‘I’m not going to trade my rights like baseball cards…’
(Rebekah Allen and James Barragán, The Dallas Morning News) For years, Joshua Raines has been using marijuana illegally to treat the epilepsy and PTSD he developed during his five years in the Army.
His diagnosis was set off after suffering a traumatic brain injury during a bomb explosion while in Afghanistan.
Raines, 31, has been eligible for a legal prescription of medical marijuana since 2015, when Texas lawmakers approved the Compassionate Use Program for patients with intractable epilepsy.
But Raines, who lives in Springtown, about an hour west of Dallas, has resisted seeking out a prescription. If he did, the veteran and Purple Heart recipient would give up his right to purchase a gun.
“Why am I going to give up one of my rights because I found an organic plant that some are uncomfortable with?” he said. “I’m not going to do that. I’m not going to trade my rights like baseball cards.”
Across the country, states have incrementally embraced legalizing medical marijuana despite its federal classification as a Schedule 1 controlled substance. Federal law enforcement has largely looked the other way, deferring to state legislatures when it comes to medical cannabis — but not when it comes to guns, which are illegal to buy under federal law if you use marijuana.
And nowhere does this hit harder than gun-loving Texas, where advocates like Raines lined up to call for expanding the list of conditions eligible for medical marijuana during the legislative session but are now thinking twice about whether they’re willing to give up their ability to purchase a firearm.
“To tell Texans you can’t purchase a firearm if you have a compassionate use card is unconscionable,” said Rachel Malone, Texas director for Gun Owners of America. “We should not force people to choose between gun ownership and taking care of themselves.”
When purchasing a gun, buyers fill out an application that determines if there are any state or federal laws that would make the sale illegal. They answer questions like: Are you a fugitive from justice? Have you been committed to a mental institution? Are you under indictment?
The application asks if the buyer is a user of, or addicted to, “marijuana or any depressant, stimulant, narcotic drug, or any other controlled substance.” And it explicitly details that medical marijuana is still illegal under federal law.
“Warning: The use or possession of marijuana remains unlawful under Federal law regardless of whether it has been legalized or decriminalized for medicinal or recreational purposes in the state where you reside,” the application says.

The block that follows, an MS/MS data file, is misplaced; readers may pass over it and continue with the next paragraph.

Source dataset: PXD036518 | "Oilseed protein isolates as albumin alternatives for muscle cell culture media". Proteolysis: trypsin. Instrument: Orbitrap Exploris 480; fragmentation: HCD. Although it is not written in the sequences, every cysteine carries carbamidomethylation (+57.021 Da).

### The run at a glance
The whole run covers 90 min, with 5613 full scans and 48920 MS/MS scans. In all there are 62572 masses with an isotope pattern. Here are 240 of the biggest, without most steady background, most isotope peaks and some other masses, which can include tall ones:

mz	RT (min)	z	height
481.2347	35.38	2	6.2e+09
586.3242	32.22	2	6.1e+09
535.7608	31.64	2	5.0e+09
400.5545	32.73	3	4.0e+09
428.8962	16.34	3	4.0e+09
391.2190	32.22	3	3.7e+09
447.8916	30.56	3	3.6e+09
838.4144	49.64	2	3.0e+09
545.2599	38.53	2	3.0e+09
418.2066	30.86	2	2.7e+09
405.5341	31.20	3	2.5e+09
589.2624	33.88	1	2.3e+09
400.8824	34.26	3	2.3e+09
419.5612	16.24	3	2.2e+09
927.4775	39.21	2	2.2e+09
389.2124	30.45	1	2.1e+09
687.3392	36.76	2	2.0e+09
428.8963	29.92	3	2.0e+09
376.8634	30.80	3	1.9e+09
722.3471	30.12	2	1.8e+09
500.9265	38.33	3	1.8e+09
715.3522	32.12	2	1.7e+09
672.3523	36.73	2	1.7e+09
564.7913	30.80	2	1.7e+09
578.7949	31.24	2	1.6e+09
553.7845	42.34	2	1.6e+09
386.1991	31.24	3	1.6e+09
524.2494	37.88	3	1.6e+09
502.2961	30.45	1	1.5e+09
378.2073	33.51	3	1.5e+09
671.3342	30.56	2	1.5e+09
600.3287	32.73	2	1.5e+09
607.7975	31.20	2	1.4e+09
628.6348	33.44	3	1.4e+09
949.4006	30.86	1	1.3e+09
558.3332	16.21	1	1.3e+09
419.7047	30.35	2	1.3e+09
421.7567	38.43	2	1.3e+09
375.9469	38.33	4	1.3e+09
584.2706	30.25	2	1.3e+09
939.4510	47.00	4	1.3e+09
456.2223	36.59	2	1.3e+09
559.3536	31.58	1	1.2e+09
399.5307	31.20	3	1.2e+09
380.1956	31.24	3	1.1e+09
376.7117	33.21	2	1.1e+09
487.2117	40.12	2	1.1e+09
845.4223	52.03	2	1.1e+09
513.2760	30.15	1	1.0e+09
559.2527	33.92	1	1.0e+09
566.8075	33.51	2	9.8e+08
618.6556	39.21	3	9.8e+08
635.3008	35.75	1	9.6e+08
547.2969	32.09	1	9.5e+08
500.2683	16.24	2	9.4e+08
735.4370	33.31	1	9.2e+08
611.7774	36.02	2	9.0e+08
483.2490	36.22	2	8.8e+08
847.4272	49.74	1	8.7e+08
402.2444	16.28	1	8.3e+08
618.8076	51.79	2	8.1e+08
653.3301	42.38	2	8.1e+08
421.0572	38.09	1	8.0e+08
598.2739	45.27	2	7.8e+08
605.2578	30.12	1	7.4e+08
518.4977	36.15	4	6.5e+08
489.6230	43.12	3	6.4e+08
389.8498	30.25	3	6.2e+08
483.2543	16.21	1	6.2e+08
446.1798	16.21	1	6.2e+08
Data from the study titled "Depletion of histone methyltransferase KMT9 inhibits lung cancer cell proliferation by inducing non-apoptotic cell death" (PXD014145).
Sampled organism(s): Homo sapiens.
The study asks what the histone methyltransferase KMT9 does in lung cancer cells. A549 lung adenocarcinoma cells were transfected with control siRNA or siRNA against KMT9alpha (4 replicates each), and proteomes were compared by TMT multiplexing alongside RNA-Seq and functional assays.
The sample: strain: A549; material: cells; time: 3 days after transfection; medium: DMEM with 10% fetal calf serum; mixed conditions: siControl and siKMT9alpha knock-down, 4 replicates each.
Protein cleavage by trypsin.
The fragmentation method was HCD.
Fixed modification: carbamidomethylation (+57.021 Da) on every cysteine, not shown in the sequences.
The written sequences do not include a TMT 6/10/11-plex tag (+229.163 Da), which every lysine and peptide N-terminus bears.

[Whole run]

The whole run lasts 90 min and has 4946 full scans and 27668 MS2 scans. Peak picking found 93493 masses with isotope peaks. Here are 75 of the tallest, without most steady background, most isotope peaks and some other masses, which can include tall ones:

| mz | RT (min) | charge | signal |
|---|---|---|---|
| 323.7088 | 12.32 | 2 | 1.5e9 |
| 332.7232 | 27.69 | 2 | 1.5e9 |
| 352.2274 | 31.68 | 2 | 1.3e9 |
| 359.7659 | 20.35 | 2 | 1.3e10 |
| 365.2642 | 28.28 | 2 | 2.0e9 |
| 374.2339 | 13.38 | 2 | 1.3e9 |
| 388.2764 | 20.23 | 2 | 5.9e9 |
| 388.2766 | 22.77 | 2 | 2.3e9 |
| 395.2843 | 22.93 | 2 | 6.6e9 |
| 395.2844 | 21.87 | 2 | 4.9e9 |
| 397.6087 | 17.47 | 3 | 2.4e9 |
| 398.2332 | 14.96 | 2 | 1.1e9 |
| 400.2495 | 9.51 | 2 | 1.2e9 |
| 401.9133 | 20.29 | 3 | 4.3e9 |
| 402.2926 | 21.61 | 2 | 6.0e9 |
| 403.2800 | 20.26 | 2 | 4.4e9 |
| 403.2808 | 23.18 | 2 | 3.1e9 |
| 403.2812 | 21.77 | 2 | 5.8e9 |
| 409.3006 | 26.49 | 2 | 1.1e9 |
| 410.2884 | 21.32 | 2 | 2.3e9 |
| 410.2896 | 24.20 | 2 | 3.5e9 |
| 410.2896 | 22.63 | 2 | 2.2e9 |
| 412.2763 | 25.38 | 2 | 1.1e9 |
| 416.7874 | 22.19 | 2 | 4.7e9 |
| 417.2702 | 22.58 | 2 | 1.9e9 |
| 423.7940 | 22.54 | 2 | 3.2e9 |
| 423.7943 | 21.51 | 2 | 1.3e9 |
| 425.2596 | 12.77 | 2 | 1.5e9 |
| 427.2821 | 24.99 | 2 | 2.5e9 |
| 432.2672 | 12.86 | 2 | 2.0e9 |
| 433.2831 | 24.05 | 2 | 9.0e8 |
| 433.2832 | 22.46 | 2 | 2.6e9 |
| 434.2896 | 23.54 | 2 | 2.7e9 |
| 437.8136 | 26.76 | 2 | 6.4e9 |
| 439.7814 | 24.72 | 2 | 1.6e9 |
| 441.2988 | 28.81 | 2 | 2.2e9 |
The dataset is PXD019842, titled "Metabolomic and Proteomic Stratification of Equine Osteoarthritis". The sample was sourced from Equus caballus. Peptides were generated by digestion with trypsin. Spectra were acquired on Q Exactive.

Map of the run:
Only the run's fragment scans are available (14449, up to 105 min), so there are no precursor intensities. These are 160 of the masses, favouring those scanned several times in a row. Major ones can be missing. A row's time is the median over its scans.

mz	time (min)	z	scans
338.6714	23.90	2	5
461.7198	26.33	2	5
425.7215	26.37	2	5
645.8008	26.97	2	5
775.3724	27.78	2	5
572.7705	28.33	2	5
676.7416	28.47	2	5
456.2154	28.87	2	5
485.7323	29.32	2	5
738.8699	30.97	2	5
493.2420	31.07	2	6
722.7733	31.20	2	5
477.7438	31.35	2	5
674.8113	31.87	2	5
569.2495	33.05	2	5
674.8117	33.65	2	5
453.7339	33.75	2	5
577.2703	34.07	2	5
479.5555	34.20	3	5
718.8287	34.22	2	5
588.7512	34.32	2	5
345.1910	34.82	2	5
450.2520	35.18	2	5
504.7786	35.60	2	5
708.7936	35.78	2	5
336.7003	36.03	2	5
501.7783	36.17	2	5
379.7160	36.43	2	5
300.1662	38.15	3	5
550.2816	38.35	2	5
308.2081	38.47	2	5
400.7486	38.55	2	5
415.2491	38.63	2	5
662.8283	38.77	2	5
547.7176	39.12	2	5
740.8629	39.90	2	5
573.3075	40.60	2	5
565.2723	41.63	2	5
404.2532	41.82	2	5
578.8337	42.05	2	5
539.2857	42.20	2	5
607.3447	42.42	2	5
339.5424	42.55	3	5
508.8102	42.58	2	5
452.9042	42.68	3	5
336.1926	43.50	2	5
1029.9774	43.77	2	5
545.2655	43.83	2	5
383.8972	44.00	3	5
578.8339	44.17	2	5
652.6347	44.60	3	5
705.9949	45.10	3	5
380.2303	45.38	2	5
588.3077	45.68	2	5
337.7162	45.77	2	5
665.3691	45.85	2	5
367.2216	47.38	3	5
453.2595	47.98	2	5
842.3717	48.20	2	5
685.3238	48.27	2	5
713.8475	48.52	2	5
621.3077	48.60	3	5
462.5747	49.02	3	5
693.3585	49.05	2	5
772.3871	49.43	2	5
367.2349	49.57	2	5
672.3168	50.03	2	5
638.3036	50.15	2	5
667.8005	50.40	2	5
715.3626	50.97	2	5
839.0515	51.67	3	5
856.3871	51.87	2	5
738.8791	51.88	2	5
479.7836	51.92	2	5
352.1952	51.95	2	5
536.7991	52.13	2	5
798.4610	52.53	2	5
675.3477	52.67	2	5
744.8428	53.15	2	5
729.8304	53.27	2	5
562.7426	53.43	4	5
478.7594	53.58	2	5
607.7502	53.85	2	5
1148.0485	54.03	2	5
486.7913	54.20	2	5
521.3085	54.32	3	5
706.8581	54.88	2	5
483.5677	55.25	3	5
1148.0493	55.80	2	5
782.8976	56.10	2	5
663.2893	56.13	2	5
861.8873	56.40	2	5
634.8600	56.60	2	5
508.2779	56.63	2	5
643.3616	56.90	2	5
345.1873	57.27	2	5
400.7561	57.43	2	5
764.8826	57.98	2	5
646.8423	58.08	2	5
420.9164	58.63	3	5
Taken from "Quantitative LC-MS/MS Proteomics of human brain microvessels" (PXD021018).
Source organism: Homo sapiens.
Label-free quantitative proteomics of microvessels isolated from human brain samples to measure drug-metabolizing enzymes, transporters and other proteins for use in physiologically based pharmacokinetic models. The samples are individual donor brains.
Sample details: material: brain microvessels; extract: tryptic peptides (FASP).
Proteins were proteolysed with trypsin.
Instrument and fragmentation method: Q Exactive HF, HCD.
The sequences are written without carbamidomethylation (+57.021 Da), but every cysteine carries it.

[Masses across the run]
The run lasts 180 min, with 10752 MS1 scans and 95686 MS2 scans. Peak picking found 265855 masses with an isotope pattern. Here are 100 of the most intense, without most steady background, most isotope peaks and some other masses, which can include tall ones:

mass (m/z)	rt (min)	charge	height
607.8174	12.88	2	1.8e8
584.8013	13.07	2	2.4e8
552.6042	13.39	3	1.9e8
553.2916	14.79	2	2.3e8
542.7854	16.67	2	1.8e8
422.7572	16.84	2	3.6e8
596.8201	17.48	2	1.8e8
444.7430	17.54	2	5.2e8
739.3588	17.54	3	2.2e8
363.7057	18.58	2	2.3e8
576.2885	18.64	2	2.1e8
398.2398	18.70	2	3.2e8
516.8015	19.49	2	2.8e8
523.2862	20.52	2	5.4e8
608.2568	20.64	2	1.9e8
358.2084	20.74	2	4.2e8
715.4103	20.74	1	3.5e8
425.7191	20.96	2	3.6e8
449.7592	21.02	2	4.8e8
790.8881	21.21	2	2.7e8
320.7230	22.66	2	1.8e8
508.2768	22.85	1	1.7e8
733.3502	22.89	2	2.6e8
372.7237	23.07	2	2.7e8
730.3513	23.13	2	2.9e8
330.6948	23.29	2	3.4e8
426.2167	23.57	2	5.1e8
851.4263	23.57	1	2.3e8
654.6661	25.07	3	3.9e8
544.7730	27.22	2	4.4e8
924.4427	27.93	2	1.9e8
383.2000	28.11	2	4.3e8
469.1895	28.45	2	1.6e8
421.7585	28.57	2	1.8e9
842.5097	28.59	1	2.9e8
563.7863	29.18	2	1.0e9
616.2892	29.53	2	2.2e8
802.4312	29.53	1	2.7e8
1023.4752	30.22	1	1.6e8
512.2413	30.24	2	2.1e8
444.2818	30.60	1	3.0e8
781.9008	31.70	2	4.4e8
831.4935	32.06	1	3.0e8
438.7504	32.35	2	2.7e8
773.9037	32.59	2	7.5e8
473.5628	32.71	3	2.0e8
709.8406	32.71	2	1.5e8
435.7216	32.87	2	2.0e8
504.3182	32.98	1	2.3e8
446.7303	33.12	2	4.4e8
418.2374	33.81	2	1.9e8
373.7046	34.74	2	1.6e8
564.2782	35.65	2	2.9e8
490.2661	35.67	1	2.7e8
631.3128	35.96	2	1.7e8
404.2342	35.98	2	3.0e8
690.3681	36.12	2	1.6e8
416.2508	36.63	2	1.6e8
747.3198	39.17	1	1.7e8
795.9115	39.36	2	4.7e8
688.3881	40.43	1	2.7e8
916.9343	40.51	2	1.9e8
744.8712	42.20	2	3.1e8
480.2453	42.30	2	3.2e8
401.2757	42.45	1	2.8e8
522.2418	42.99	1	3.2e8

This year, the state Legislature made medical marijuana accessible to more Texans by expanding the Compassionate Use Act. The law, which Gov. Greg Abbott signed Friday, allows specialty doctors to prescribe cannabis that contains 0.5% tetrahydrocannabinol, or THC, for ailments including epilepsy, multiple sclerosis, Parkinson’s disease, ALS, terminal cancer, autism, incurable neurodegenerative disease and spasticity.
Texas also legalized any hemp or hemp-derived products containing less than 0.3% THC, including cannabidiol, or CBD, oil.
As of the end of May, 750 people had registered for the state’s medical marijuana program. Advocates estimate the list of eligible people could expand to 1 million under the new law.
State Rep. Stephanie Klick, R-Fort Worth, a nurse who authored the bill and supports gun rights, said the Legislature can’t address the gun issue because it runs up against federal law.
She also said she’d be surprised if any person authorized to use medical marijuana under the law were buying new firearms. She wrote the bill to be very narrow about which kinds of patients could use medical marijuana — mostly people with seriously debilitating illnesses.
“These are very sick people,” she said. “People with spasticity have mobility issues. People with ALS over time will become ventilator-dependent. They’re not going to go out and buy guns.”
But Rick Hardcastle, a rancher and former Texas lawmaker, said there are people who meet the threshold of the new law who will still want to exercise their Second Amendment right.
“If you’re in your 20s and 30s and you have MS or Parkinson’s, you may not be through buying guns,” he said.
Hardcastle, who has multiple sclerosis, said he has more guns than most “women have shoes.” He said he plans to be first in line to get a prescription for medical marijuana under the new expansion because he’s experimented with hemp oil and found that it’s given him some relief.
But, he said he doesn’t plan on buying more guns and hesitates to criticize the federal restriction because he hasn’t tried medical marijuana yet.
For his part, Raines said he’ll continue to use medical marijuana even if he has to do it illegally. It’s brought down the number of seizures he’s had from 30 or 40 a month to two or three. He said he uses it sparingly, only when he feels a seizure about to come on, because he recognizes it’s a legally risky substance to possess.
But it’s the only thing that has helped his condition, he said, so he’s not going to give it up, and he’s not going to get a legal prescription because he won’t relinquish his right to purchase a firearm.
“I fought for the right to bear arms. It’s literally in our Constitution for me to be able to own a gun,” he said. “For the state of Texas that is the most pro-gun, I think it’s ridiculous I would have to trade one of my rights.”
©2019 The Dallas Morning News. Distributed by Tribune Content Agency, LLC.